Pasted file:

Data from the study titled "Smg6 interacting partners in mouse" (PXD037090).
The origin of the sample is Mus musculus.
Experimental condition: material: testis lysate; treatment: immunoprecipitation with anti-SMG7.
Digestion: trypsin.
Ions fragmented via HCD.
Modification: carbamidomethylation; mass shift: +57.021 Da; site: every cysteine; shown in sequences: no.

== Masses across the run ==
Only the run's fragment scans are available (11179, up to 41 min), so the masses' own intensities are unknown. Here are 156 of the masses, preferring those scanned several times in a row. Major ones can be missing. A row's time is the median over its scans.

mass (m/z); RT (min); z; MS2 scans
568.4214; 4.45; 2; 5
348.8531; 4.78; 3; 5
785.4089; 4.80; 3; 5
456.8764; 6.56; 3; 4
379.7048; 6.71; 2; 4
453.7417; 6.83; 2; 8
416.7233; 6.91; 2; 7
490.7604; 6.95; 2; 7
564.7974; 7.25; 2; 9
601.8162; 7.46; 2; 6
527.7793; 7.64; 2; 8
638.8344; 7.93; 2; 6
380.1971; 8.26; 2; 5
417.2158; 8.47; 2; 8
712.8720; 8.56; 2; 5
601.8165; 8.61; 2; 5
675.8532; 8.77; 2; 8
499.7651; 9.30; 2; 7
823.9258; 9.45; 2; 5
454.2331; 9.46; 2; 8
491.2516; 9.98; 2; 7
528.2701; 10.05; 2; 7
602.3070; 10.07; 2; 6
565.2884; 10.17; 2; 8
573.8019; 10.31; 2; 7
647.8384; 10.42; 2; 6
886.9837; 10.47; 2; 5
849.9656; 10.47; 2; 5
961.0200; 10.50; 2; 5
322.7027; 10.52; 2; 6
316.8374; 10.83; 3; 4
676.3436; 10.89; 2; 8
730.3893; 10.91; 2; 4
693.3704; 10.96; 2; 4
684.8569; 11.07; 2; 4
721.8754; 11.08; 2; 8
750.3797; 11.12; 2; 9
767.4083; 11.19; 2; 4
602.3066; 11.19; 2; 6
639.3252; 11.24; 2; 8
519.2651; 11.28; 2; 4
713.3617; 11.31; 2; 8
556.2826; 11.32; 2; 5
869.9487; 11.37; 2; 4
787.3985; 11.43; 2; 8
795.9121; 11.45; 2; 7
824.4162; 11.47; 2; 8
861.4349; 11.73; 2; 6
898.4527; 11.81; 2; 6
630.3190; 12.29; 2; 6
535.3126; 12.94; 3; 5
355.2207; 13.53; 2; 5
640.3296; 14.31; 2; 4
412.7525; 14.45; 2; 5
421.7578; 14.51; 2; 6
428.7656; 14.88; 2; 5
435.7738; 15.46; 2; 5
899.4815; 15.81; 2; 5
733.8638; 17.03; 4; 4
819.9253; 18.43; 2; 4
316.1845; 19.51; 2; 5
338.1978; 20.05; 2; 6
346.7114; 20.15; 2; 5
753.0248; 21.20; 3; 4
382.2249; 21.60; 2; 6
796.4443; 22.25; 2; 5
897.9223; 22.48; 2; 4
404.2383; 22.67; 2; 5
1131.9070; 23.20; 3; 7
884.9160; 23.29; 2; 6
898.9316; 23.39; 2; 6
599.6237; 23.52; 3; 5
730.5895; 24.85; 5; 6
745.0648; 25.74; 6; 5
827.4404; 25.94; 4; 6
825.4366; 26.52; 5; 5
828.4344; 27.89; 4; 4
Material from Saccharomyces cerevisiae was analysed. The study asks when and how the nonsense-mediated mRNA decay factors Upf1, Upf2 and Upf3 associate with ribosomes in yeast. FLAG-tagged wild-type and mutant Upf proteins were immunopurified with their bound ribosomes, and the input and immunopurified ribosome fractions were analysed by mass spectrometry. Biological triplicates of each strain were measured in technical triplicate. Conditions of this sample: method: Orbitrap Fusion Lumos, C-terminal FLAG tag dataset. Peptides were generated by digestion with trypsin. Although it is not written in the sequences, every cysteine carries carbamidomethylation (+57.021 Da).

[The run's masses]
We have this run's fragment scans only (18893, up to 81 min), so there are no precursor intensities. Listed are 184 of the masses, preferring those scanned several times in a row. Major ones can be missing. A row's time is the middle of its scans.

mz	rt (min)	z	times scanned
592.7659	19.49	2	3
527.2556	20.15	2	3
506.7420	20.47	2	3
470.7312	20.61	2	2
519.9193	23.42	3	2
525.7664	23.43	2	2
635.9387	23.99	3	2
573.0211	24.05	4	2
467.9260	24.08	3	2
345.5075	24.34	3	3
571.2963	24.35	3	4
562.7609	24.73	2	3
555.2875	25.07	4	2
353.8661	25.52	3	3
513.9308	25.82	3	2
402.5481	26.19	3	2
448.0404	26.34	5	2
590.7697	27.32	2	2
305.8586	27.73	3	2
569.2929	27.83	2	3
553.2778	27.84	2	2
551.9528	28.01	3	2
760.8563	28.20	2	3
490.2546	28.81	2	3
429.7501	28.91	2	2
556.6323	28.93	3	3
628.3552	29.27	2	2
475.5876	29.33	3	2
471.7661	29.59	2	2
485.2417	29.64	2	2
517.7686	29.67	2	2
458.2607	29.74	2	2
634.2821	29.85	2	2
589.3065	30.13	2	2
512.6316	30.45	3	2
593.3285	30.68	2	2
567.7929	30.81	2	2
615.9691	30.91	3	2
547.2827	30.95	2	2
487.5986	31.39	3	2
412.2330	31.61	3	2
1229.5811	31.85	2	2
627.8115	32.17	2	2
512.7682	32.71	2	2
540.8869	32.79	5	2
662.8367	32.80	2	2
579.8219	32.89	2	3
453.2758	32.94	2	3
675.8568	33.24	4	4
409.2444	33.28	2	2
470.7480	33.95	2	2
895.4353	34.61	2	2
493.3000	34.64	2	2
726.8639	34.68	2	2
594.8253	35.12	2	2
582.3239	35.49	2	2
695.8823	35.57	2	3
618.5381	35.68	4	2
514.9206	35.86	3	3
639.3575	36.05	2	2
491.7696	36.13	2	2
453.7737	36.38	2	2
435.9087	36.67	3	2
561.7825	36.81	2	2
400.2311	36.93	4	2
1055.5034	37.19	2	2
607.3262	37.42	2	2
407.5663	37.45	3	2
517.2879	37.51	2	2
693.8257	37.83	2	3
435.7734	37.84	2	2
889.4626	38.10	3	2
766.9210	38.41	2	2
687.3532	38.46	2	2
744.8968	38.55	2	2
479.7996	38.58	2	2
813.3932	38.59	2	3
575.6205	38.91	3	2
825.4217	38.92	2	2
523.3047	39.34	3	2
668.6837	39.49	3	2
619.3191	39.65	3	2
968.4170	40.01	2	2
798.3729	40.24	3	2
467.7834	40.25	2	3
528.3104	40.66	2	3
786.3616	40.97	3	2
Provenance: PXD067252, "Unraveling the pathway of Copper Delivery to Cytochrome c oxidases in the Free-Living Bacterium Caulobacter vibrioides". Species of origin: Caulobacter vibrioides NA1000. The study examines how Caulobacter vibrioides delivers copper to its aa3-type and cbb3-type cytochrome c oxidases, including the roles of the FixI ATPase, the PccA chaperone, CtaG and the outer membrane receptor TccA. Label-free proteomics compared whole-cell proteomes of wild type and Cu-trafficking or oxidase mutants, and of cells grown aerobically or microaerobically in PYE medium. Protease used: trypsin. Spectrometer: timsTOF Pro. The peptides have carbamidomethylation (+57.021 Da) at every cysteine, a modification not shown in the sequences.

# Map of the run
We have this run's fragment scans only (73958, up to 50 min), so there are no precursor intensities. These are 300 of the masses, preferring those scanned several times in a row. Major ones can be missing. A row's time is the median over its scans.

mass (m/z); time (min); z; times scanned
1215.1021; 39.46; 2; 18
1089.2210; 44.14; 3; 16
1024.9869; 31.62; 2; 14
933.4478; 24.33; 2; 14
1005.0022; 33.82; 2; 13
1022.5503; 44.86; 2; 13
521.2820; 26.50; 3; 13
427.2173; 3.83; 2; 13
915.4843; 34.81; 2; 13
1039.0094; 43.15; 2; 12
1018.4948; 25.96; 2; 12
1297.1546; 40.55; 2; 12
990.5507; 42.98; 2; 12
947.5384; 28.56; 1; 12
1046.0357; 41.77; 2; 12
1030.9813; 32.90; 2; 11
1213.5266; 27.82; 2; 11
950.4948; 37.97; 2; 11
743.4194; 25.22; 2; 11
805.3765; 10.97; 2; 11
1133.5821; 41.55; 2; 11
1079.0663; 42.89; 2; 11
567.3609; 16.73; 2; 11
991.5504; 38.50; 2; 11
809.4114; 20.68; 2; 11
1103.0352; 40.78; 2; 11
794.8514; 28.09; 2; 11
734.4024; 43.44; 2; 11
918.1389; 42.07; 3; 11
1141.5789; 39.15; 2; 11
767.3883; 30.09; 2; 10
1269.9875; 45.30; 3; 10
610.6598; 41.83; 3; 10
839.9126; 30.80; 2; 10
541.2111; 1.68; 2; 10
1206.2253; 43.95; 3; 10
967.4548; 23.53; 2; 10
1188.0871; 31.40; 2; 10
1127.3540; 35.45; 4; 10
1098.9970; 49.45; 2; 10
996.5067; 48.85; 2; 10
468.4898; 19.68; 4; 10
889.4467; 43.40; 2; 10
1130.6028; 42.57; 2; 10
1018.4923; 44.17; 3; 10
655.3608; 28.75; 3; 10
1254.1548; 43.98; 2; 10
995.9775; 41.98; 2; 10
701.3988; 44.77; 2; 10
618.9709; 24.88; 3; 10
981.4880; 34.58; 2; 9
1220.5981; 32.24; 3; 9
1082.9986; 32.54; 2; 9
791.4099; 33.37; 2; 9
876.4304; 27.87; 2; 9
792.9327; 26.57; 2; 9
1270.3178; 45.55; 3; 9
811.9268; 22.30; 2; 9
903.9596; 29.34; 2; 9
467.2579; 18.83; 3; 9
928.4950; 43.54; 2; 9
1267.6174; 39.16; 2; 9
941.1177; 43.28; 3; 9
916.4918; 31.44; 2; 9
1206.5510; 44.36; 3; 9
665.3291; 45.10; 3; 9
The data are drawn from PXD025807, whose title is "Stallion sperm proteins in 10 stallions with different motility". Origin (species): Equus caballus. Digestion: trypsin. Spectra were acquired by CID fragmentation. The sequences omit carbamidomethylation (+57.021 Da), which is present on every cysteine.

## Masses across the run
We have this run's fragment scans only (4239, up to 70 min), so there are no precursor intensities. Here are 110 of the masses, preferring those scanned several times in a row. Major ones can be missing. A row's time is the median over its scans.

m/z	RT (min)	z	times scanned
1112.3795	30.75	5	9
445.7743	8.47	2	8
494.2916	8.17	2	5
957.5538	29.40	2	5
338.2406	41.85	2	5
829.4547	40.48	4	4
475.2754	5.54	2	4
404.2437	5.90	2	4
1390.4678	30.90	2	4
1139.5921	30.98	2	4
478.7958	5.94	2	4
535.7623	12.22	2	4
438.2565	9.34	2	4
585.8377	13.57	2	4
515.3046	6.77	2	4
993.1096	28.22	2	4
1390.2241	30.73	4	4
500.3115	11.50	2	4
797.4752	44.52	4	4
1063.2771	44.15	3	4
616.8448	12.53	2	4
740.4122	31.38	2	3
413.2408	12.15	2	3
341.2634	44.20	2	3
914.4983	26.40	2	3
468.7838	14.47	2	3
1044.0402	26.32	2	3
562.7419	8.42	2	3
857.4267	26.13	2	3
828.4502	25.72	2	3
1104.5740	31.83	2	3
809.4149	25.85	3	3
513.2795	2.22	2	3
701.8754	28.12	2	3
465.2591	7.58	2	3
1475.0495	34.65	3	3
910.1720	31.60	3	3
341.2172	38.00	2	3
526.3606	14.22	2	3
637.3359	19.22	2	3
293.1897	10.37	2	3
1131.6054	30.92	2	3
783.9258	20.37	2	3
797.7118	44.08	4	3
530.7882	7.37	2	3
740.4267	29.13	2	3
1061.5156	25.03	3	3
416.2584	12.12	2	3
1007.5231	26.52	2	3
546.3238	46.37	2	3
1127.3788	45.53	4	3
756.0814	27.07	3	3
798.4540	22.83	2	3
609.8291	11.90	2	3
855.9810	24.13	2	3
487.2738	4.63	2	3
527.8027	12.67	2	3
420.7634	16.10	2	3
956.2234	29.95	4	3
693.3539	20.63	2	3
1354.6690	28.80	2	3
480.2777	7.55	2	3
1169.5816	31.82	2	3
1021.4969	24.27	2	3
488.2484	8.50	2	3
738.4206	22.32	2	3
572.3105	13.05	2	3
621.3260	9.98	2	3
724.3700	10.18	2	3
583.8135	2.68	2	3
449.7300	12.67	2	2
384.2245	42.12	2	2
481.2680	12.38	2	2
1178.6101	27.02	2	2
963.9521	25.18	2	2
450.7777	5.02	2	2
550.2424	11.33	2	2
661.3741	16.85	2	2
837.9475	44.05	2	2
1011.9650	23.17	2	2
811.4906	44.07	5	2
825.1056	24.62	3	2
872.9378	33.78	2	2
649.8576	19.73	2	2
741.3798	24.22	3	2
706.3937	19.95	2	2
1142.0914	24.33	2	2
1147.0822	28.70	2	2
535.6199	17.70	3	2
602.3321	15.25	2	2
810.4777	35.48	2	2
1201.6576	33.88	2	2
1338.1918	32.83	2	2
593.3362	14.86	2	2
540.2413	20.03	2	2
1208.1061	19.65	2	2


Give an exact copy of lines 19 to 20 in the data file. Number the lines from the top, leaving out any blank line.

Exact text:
601.8162; 7.46; 2; 6
527.7793; 7.64; 2; 8